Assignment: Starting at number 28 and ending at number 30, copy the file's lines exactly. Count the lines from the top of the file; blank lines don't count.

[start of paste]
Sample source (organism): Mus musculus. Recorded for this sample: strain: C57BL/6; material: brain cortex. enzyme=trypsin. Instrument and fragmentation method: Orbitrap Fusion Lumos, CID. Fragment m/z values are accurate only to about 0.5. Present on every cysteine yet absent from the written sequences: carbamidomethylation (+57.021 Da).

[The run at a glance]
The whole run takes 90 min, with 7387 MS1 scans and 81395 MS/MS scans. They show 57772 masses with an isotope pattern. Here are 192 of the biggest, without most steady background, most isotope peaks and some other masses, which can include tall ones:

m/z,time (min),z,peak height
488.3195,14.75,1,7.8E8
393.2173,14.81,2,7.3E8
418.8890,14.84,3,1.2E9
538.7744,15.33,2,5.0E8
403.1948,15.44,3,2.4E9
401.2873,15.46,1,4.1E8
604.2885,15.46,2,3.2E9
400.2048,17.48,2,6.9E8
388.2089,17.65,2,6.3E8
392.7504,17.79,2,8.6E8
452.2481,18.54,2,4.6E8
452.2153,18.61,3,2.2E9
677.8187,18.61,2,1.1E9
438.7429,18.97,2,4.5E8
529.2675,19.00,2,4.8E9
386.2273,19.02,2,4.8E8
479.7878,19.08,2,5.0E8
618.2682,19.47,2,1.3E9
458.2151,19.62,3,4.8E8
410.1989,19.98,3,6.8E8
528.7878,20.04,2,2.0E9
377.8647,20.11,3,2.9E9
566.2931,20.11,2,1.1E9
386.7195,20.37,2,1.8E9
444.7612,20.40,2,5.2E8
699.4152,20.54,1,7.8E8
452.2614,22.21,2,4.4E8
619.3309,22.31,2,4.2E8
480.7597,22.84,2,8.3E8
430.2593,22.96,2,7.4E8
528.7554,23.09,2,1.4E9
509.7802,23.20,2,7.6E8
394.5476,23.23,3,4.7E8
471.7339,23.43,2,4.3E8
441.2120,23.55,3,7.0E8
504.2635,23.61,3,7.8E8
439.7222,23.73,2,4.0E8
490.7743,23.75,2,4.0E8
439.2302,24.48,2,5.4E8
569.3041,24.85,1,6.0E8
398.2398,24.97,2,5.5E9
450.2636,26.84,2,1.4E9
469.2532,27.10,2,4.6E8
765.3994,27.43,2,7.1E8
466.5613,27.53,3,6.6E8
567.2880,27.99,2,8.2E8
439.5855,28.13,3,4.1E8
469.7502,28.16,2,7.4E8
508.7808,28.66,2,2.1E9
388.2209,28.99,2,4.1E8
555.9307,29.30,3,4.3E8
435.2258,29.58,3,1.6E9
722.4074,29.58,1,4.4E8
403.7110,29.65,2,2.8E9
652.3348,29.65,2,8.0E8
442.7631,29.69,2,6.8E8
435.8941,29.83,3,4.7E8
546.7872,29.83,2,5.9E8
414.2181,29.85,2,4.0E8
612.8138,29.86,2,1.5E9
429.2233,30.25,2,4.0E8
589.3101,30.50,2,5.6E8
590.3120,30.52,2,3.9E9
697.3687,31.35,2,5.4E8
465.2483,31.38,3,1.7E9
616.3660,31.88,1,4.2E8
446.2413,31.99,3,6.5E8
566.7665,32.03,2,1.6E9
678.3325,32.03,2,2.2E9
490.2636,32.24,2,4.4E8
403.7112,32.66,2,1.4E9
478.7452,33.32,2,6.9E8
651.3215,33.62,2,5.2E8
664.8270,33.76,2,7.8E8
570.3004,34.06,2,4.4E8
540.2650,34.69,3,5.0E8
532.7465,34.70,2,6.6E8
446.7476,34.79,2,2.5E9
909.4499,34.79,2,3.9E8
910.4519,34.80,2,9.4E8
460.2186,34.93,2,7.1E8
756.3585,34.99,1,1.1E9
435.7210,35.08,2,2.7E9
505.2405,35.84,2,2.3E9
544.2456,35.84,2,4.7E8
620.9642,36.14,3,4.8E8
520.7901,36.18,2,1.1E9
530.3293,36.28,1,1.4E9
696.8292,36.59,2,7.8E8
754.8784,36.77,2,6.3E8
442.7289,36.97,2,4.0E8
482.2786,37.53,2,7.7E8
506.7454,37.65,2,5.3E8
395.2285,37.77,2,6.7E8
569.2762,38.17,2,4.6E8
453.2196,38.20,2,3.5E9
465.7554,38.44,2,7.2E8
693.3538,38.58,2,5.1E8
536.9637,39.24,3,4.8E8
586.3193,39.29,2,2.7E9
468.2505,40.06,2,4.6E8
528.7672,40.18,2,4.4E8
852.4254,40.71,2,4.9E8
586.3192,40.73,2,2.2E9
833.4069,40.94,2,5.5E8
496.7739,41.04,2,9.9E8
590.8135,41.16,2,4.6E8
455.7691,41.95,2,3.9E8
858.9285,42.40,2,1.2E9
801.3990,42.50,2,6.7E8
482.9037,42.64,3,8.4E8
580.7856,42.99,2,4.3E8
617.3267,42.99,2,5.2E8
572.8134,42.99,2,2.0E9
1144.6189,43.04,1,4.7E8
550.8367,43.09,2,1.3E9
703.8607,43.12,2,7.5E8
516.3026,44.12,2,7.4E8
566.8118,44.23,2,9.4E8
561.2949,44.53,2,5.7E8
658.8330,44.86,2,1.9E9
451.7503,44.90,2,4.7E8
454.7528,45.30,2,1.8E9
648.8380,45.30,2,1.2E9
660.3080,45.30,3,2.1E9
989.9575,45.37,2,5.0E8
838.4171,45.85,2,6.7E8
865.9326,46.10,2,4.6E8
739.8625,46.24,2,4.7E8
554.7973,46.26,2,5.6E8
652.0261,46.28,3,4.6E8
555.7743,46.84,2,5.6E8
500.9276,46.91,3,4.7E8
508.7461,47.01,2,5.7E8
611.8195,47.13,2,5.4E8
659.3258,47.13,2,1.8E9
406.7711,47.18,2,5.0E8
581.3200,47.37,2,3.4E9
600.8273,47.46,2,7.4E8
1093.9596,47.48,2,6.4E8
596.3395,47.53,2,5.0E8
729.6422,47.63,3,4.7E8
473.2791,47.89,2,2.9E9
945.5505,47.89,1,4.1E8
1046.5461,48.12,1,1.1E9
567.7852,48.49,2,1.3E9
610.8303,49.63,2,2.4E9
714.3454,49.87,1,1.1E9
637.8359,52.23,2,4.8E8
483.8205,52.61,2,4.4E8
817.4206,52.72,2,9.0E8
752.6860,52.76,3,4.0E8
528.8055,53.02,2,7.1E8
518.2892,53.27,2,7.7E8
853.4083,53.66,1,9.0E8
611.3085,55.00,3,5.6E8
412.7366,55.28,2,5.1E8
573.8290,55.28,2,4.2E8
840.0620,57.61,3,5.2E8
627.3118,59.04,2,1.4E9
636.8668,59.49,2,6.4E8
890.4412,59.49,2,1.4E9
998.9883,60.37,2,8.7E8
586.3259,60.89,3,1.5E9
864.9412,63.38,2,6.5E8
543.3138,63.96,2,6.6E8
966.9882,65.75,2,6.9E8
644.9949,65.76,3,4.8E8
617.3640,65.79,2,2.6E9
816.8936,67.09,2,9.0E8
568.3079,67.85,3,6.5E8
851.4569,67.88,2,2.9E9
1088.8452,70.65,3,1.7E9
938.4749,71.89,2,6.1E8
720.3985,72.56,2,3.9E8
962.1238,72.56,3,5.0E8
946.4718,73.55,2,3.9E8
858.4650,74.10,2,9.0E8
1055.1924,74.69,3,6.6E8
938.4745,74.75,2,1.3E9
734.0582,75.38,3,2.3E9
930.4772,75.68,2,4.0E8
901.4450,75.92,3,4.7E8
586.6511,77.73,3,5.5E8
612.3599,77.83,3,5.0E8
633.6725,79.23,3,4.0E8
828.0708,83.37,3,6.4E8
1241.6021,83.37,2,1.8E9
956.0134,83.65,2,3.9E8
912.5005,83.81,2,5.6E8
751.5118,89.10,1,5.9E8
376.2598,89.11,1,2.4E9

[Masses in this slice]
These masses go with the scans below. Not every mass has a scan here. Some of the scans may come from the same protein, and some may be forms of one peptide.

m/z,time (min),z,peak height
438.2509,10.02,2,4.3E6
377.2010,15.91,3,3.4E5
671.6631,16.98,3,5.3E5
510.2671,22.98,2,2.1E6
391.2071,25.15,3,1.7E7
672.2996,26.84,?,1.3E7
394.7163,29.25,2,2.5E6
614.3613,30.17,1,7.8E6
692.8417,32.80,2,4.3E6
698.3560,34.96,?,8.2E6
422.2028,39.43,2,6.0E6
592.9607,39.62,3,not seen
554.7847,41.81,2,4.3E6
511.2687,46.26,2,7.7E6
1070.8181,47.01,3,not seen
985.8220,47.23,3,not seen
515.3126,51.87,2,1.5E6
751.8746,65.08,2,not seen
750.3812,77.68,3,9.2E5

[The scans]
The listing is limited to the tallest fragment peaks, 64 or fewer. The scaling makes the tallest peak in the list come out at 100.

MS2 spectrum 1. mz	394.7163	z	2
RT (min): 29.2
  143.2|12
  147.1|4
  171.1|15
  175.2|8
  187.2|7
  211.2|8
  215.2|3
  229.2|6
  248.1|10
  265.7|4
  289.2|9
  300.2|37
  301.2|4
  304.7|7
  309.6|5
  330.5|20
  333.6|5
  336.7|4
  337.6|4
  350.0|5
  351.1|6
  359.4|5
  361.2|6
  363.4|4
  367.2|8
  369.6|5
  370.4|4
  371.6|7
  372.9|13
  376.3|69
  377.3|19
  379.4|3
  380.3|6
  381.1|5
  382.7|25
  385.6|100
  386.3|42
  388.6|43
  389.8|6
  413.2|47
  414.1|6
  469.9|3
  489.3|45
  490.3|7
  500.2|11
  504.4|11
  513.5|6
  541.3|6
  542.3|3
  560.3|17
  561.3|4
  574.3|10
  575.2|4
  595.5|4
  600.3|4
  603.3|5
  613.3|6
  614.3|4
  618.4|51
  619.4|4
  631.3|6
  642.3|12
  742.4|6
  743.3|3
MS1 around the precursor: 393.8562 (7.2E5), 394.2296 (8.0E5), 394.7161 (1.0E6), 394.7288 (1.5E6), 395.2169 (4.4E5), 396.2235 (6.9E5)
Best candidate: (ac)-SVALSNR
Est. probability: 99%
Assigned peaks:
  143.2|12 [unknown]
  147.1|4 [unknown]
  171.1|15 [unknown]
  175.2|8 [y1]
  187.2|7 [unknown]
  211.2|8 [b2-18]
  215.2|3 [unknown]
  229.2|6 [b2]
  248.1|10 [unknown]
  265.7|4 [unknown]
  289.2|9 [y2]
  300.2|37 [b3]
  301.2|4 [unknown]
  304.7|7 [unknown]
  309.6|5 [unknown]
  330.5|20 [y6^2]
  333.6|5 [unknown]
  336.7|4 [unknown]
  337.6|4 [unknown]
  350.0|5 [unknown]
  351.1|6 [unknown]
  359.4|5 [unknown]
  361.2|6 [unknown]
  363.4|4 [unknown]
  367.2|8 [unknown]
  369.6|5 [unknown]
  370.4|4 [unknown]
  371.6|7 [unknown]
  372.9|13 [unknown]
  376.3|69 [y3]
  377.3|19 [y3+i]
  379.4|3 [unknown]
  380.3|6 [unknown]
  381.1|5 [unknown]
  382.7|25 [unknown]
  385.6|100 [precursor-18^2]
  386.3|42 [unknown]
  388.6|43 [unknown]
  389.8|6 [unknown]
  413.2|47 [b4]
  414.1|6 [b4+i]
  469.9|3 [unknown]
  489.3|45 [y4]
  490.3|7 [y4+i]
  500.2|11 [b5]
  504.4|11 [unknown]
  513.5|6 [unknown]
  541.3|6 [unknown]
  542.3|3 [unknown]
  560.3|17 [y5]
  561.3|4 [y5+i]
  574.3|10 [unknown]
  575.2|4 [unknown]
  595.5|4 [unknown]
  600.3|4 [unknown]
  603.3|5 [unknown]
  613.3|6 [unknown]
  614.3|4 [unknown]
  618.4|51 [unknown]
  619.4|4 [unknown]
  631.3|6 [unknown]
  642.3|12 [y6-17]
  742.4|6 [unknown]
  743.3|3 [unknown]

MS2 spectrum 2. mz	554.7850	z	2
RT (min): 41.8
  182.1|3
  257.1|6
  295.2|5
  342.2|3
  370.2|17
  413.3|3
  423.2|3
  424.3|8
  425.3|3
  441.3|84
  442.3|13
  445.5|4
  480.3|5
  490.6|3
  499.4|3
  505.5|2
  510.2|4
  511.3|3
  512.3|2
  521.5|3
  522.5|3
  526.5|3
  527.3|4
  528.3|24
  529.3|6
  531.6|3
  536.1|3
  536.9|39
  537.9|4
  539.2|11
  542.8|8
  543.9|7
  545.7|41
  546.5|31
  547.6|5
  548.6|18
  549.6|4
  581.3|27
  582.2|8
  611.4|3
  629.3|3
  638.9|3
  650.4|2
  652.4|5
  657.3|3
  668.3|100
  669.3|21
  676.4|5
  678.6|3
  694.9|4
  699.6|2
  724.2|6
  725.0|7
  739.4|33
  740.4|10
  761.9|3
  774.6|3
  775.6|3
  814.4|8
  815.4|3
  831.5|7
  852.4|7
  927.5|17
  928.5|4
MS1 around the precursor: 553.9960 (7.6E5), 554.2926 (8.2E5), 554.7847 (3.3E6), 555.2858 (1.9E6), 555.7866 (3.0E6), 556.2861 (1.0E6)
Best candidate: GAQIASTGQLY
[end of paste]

386.7195,20.37,2,1.8E9
444.7612,20.40,2,5.2E8
699.4152,20.54,1,7.8E8